ON THIS DAY
House of Commons Hansard Written Answers for 29 Feb 2008
Armoured Fighting Vehicles
Ann Winterton: To ask the Secretary of State for Defence pursuant to the answer of 18 February 2008, Official Report, on armoured fighting vehicles, how the internal space requirement for the Panther vehicle compares with the Cheetah vehicle; and what the minimum space requirement is. 
Mr. Bob Ainsworth: For Panther the original Iveco vehicle has five seats, which is reduced to either four or three, depending on the specific Bowman radio installation. In the event of Panther being deployed on operations, there would be a requirement to fit a suite of force protection measures. These can be accommodated in a ‘pod’ at the back of the vehicle, rather than in the main crew
Cheetah has six seats, which would reduce to either five or four, depending on the specific Bowman installation. Cheetah lacks the additional equipment stowage area at the back of the vehicle which means that additional force protection equipment would have to be accommodated inside the crew compartment, potentially reducing the available crew space further. Regarding the minimum space requirements for the protected patrol vehicle programme, for which the Cheetah vehicle was previously considered, I am withholding the information as its disclosure would, or would be likely to prejudice the capability, effectiveness or security of the armed forces.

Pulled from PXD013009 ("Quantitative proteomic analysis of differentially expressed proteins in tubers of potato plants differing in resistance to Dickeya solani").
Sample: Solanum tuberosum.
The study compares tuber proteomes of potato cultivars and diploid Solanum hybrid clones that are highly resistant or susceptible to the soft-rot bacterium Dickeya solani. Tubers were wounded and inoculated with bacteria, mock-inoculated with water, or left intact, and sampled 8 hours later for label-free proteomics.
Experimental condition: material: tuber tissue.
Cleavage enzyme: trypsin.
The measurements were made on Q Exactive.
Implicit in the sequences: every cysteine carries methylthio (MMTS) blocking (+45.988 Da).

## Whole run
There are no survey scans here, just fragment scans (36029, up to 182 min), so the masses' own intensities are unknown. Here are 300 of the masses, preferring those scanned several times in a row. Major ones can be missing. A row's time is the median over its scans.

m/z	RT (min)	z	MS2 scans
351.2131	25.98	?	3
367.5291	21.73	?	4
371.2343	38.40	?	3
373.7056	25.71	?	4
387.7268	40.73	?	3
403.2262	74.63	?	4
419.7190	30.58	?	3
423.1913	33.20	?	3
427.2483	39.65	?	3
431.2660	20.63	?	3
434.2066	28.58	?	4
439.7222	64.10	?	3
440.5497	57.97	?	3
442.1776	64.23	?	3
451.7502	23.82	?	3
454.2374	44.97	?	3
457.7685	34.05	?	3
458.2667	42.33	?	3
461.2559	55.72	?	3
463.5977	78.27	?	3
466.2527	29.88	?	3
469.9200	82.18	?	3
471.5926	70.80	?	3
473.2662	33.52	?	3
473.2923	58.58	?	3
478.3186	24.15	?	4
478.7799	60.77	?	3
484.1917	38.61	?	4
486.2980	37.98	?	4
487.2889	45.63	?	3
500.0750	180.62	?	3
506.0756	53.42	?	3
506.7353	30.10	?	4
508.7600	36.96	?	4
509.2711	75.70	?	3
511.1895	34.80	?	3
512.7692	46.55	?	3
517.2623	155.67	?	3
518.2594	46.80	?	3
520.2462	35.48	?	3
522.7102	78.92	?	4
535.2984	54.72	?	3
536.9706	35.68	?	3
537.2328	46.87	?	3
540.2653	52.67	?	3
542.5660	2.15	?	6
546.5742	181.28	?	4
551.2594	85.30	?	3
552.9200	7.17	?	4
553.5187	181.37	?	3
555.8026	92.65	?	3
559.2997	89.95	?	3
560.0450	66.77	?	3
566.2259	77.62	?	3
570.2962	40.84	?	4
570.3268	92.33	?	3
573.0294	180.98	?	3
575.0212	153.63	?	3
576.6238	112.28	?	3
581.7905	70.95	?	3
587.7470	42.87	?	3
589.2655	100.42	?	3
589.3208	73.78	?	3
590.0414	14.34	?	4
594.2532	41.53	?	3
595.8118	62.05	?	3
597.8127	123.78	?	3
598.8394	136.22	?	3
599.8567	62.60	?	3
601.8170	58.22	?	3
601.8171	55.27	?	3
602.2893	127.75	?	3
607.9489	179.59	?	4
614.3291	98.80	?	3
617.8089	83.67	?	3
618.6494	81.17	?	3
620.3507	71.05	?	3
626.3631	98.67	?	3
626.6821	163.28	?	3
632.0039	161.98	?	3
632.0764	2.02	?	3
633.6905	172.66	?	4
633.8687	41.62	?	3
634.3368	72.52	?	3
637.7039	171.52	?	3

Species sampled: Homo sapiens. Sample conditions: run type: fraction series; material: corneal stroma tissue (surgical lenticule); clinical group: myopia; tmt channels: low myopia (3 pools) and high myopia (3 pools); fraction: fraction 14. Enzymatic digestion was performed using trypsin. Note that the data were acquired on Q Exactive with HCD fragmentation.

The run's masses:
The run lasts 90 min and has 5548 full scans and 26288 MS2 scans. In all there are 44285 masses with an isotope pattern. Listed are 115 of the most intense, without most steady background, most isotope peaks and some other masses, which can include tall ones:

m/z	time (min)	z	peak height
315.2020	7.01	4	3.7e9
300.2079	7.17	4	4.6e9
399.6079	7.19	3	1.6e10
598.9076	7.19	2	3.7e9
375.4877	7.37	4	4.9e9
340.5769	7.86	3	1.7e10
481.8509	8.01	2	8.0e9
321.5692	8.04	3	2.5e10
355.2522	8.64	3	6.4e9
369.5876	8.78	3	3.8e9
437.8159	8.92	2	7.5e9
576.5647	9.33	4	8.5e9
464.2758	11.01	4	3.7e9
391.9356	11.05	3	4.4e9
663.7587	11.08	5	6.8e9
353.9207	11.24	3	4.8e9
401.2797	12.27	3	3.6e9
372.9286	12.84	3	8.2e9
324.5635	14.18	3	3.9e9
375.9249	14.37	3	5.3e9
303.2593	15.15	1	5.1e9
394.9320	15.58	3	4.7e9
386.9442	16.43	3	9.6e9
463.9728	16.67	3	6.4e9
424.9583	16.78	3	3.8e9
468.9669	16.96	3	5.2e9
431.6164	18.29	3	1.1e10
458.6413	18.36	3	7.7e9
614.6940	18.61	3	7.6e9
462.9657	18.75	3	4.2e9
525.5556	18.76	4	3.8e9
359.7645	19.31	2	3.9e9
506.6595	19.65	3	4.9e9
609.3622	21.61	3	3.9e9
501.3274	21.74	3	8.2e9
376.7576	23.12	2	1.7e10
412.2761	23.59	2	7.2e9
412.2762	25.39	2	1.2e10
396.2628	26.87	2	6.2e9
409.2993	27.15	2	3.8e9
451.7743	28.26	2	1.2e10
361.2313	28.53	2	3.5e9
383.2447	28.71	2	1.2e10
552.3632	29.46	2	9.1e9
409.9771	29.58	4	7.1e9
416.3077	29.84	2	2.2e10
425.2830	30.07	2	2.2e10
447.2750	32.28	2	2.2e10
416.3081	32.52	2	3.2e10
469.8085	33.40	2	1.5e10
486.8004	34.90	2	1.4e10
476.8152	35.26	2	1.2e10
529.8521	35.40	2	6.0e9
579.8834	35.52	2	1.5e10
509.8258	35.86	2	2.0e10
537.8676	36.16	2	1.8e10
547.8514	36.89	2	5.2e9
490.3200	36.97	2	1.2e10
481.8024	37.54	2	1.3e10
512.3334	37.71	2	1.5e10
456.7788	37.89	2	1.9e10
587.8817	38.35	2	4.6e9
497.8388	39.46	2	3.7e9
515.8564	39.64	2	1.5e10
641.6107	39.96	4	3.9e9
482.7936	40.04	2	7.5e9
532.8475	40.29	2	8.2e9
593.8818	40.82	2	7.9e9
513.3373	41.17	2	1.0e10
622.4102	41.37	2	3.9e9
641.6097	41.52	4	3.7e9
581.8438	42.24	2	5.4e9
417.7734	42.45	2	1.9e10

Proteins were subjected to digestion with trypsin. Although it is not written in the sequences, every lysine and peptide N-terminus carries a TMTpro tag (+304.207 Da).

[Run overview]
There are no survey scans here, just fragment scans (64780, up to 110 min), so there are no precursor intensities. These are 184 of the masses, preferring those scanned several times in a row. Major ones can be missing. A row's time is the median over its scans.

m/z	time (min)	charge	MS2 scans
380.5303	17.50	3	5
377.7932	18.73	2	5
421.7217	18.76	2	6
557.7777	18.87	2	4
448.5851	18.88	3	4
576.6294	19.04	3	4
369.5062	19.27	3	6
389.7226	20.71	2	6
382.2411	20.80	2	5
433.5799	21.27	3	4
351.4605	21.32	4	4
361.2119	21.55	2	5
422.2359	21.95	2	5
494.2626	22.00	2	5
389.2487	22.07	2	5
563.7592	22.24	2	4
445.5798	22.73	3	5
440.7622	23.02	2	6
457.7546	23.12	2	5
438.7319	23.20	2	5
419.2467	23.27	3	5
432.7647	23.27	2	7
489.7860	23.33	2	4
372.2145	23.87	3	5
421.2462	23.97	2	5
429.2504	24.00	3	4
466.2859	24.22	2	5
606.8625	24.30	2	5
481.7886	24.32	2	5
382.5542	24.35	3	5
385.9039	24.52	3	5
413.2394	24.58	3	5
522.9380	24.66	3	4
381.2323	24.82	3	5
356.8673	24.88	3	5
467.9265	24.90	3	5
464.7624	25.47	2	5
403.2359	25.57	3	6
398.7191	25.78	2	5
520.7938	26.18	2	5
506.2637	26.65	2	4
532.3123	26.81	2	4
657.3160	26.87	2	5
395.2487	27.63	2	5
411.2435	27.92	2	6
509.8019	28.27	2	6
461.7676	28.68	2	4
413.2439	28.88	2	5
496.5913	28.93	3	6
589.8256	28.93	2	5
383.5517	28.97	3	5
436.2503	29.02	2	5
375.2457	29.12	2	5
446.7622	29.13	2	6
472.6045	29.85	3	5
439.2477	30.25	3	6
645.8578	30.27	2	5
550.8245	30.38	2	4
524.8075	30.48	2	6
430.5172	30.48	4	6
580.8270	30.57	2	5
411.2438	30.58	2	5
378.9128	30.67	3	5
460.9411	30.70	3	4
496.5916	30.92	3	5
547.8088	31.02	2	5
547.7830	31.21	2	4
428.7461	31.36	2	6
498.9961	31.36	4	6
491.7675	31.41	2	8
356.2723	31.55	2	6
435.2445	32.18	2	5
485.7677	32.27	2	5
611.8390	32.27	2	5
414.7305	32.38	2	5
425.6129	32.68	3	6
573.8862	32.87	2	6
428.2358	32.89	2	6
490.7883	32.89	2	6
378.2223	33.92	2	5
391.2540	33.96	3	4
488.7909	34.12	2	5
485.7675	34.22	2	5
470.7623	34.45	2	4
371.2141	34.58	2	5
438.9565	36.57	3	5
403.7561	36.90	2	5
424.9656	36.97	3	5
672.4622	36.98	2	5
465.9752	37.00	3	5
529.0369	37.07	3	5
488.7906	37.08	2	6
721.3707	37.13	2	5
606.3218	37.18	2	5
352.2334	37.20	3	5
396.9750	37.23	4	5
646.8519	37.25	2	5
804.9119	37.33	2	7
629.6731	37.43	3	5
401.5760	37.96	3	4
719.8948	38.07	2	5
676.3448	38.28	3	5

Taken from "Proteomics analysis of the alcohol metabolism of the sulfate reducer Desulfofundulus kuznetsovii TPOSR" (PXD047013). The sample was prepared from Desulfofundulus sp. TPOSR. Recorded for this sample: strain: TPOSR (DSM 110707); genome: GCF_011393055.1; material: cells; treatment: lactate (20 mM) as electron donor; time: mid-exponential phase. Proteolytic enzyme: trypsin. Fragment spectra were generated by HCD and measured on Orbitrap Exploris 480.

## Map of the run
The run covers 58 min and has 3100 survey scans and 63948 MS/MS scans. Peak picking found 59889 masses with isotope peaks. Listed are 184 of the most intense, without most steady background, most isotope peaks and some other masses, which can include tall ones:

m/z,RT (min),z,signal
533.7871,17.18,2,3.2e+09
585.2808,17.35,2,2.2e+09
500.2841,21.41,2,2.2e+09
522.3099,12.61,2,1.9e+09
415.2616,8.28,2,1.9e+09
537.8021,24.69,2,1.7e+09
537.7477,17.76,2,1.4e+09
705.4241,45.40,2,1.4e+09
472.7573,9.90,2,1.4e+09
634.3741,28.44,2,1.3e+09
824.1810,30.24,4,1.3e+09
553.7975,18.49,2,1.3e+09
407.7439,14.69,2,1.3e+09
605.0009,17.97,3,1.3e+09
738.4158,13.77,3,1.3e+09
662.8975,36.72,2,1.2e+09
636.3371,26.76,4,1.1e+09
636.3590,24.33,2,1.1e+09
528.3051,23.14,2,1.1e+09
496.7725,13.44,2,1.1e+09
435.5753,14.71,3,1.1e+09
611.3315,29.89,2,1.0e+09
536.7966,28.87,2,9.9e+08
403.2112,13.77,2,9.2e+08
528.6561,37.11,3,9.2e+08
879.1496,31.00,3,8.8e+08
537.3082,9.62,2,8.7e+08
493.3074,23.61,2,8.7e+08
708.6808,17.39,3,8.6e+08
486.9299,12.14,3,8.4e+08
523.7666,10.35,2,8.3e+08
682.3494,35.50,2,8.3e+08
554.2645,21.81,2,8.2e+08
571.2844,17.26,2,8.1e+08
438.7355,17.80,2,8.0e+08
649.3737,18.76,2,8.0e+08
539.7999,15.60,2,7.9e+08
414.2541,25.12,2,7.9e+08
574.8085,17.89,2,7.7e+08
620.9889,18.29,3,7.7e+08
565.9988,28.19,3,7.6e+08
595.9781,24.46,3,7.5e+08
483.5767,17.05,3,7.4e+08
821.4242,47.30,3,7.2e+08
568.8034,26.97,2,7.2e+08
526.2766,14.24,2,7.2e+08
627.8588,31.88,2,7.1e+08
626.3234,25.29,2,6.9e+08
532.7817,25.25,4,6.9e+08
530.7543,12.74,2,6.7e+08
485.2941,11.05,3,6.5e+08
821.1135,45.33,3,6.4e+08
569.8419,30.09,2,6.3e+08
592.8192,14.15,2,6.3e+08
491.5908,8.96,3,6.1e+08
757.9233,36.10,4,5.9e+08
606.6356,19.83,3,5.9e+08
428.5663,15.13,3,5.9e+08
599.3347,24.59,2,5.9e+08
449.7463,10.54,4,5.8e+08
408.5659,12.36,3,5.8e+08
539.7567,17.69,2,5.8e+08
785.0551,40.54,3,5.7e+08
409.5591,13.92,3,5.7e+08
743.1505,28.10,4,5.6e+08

Defence Equipment: Vehicles
Ann Winterton: To ask the Secretary of State for Defence when he expects an order to be placed with Force Protection Inc for the additional 140 Mastiff/Cougar vehicles. 
Mr. Bob Ainsworth: We have already ordered the additional Mastiff vehicles and negotiations are ongoing with the US Department of Defence and the manufacturer to agree the precise delivery schedule.
House of Commons Hansard Written Answers for 03 Mar 2008
Mr. Vara: To ask the Secretary of State for Defence what plans he has for
the future number of attack submarines in the Royal Navy. 
Mr. Gale: To ask the Secretary of State for Defence what plans he has for
the future of attack submarines for the Royal Navy. 
Mr. Bob Ainsworth: Our judgment remains that in the medium term, a fleet of
eight of the current classes of attack submarine will be sufficient to meet the
full range of tasks. By 2022 we will have completed the transition to the more
capable Astute class, for which it remains our plan to order seven boats. Over
the next 14 years, attack submarine numbers will fluctuate between seven and
eight as Astute replaces the current classes.
Robert Key: To ask the Secretary of State for Defence when army training will start on the Watchkeeper unmanned aerial vehicle; and where in the UK it
will take place. 
Mr. Bob Ainsworth: We plan to begin classroom based training for the Watchkeeper
programme in September next year at Larkhill, and live flying in March 2010 at
Parc Aberporth in West Wales.
Michael Fabricant: To ask the Secretary of State for Defence what progress has been made on future orders for the surface fleet of the Royal Navy; and if he will make a statement. 
Mr. Bob Ainsworth: We continue to make good progress on the future orders for the surface fleet of the Royal Navy. We have committed to ordering two new aircraft carriers and have placed orders for six Type 45 destroyers. It is our intention, in addition, to deliver replacement vessels in the future for Type 22 and 23 frigates, and elements of the Royal Fleet Auxiliary.
House of Commons Hansard Written Answers for 04 Mar 2008
Afghanistan: Armed Forces
Dr. Fox: To ask the Secretary of State for Defence what the (a) size and (b)
capability is of the (i) Afghan National Army and (ii) Afghan National Police.
Des Browne: The Afghan Nati